In terms of daily use, the Canon wins in almost every department. It's slightly shorter and much thinner than the Epson. It's easy to pick up with one hand. (I keep the it on a rack next to my desk and grab it when needed.) The Epson is much heavier, and not well-balanced for single-handed pickup.
The Epson's platen sits within a four-walled well. The Canon has only three walls; the long left-hand "side" is flat. This means that, in some cases, you'll have less trouble "flattening" books.
The Canon is powered by the USB port; a power supply isn't needed. It works fine with my notebook computer running on its battery. If you want to copy documents at the library, the Canon is absolutely the way to go. The Epson has an external power supply which, as other reviewers noted, is so wide it's likely to overlap the adjacent socket.
In imitation of the HP 4670, the Canon has a kick stand that lets it stand almost vertically, saving desk space. If you use the Canon mostly to copy letters, you need only drop the letter in, close the lid, and click Copy or Scan.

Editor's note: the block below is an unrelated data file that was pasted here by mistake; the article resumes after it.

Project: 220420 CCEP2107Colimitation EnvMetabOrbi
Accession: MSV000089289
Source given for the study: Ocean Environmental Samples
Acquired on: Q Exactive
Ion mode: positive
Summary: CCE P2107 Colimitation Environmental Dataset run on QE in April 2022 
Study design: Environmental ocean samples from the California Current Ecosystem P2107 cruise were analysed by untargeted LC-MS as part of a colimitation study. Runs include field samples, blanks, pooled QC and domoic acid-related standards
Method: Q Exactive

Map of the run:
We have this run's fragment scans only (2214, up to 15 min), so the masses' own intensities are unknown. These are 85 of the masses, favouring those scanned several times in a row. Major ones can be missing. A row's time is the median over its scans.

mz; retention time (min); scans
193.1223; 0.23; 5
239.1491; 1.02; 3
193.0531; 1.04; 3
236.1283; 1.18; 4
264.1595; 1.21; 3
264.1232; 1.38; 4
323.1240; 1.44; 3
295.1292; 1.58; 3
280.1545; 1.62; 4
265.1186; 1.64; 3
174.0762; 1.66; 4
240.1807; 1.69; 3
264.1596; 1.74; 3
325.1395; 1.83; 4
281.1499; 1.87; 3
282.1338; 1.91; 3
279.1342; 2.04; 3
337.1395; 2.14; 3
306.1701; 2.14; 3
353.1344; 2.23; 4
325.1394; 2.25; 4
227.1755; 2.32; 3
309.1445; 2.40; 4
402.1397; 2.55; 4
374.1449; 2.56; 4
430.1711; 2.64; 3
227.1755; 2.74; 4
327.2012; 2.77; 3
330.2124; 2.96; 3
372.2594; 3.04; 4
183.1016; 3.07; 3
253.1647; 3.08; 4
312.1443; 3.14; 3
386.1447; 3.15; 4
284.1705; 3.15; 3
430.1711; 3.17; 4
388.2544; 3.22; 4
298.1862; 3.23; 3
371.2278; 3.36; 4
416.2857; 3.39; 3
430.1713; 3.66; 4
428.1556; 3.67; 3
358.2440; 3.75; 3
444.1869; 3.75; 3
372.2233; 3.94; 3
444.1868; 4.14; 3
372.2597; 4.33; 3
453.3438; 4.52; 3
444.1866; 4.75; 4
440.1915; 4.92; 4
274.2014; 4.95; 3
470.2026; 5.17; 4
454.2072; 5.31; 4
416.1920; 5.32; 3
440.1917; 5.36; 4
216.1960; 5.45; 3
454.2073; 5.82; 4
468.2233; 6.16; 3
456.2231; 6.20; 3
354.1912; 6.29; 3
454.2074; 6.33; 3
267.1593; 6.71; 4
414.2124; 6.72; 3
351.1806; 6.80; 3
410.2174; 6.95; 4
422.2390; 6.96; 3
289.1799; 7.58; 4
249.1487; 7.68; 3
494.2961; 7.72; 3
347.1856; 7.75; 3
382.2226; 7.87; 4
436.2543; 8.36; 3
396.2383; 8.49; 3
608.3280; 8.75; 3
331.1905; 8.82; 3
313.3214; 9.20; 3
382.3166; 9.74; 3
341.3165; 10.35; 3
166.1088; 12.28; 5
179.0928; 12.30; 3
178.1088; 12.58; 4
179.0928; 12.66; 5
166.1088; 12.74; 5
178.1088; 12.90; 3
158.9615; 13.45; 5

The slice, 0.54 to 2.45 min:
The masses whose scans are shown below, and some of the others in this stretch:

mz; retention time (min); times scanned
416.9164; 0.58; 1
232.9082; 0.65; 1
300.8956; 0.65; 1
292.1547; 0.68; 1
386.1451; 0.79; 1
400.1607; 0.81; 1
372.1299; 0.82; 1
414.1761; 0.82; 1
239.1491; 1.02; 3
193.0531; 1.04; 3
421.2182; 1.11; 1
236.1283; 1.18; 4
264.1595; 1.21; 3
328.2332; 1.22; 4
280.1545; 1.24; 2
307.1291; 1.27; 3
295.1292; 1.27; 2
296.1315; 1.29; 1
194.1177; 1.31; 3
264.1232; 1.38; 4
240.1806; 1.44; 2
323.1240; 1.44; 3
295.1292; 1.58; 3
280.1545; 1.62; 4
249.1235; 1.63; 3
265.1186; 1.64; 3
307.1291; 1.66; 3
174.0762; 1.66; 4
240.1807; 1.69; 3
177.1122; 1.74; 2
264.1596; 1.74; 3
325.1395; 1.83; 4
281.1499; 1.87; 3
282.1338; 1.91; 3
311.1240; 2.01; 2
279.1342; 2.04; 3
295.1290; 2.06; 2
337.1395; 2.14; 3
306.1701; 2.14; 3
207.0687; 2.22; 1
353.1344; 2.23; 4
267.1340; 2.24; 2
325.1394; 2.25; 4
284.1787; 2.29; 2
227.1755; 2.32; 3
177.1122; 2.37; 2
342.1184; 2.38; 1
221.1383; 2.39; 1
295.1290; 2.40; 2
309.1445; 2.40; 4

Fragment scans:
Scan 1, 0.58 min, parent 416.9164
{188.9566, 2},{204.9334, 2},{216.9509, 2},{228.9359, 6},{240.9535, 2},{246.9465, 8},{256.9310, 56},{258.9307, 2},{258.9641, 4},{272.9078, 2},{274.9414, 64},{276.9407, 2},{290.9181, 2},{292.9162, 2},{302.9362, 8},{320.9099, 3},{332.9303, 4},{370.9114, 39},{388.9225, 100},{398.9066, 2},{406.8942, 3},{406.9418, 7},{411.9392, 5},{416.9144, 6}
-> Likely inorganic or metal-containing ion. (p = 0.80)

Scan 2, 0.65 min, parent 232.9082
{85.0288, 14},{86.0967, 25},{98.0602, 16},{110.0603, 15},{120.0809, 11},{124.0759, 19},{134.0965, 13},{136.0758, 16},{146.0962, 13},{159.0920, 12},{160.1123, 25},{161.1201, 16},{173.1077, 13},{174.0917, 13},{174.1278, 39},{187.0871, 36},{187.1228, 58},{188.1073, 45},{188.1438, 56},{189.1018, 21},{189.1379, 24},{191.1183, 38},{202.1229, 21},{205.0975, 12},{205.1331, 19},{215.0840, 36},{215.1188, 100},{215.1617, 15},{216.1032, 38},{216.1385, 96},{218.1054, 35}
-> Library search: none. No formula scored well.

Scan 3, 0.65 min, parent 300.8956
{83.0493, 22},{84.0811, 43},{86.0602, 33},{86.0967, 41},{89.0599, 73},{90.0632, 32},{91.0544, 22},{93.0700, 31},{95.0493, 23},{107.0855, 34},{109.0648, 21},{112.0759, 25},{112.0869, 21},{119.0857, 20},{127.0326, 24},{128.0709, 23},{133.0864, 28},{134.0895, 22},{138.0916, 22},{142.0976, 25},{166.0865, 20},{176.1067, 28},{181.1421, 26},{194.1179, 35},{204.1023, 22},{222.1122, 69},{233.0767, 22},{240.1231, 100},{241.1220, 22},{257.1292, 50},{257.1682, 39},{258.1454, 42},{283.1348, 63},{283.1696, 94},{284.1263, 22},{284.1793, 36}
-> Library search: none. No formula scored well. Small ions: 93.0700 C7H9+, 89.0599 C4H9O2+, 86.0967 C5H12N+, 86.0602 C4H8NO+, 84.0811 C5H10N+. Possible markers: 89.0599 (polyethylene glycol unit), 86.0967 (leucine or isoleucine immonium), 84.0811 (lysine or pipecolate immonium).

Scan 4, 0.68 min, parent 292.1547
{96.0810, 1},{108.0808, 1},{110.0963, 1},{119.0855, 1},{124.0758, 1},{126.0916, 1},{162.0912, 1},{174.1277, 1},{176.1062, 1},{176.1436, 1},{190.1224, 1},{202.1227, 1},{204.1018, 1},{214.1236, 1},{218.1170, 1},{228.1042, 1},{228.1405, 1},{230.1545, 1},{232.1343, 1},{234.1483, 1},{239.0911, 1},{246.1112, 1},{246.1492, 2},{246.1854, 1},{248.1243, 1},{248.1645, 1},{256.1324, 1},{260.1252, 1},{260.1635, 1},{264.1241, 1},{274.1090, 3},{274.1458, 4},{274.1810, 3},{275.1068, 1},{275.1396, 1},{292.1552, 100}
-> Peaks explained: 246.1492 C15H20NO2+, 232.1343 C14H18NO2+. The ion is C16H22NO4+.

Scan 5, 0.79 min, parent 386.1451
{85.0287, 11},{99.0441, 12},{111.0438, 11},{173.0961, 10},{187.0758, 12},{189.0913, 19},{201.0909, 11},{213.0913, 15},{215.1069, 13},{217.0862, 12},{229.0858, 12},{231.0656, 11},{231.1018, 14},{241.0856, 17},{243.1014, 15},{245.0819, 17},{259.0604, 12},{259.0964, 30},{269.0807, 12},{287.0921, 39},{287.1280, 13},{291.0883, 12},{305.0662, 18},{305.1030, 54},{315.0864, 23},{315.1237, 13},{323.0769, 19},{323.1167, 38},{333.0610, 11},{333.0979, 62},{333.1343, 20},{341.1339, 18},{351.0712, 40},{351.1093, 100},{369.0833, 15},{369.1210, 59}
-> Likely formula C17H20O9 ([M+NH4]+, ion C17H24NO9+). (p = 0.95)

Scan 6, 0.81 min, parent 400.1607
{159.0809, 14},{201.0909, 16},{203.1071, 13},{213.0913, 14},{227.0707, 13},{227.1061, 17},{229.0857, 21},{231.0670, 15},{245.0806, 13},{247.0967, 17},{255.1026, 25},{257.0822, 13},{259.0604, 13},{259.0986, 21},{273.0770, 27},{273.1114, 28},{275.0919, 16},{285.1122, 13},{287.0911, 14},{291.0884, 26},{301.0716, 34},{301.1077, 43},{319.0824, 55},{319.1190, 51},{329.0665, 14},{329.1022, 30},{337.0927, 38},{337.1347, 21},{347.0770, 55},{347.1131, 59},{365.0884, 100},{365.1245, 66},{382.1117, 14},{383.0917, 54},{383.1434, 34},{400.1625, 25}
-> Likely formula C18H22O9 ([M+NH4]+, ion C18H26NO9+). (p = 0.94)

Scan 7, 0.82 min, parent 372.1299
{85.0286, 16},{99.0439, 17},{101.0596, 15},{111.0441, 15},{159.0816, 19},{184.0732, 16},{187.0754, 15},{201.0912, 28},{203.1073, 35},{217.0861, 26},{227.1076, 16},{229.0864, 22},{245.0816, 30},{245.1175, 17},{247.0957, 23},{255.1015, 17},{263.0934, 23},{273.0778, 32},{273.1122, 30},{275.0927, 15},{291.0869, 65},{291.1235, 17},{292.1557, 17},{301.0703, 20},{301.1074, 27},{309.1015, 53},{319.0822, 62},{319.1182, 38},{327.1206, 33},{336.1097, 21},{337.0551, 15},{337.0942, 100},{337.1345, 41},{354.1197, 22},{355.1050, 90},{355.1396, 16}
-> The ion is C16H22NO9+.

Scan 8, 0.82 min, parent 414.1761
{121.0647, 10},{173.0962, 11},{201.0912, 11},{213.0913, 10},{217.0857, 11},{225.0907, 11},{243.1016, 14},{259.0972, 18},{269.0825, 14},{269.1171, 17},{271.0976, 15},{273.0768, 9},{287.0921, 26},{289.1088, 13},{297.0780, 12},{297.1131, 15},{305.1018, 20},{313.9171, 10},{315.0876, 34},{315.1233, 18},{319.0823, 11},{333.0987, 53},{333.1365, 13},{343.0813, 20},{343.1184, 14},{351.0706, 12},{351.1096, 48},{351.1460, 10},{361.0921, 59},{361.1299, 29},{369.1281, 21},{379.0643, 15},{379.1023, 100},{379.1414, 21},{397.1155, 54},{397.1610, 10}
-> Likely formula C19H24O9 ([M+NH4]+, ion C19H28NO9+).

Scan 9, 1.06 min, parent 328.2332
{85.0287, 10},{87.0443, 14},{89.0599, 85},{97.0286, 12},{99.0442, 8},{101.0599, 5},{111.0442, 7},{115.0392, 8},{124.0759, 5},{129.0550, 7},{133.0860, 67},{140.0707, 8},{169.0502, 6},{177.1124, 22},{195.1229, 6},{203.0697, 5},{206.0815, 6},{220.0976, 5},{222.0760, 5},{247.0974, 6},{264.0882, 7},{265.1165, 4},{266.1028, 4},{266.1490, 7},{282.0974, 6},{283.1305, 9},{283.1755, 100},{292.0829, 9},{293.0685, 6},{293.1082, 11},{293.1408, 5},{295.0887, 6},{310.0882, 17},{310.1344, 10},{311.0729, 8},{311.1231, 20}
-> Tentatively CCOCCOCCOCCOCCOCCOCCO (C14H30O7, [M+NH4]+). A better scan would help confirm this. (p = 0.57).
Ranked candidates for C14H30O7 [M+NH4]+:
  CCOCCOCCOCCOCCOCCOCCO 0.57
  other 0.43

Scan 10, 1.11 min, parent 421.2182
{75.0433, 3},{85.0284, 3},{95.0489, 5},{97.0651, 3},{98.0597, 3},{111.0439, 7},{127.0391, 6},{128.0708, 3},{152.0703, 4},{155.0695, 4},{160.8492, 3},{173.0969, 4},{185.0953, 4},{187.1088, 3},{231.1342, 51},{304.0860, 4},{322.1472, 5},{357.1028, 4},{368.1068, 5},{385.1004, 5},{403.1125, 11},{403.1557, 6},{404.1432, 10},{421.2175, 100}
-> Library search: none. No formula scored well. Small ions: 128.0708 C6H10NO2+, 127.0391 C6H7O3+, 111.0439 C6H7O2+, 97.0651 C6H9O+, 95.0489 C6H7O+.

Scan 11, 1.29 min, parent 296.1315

The Epson scans both 35mm negatives and slides. The Canon scans only negatives.
The Epson doesn't support WIA, so you can't scan directly to image-editing software. On the other hand, the wider range of Epson's software adjustments might minimize the need to use such software.
It's a toss-up. The image quality of the Canon and Epson are essentially indistinguishable. If the Canon had the software features of the Epson, or the Epson had the physical elegance and WIA functionality of the Canon, it might be possible to declare a "winner". (My own preference is for the Canon.) You'll have to decide on the basis of hardware function and software features.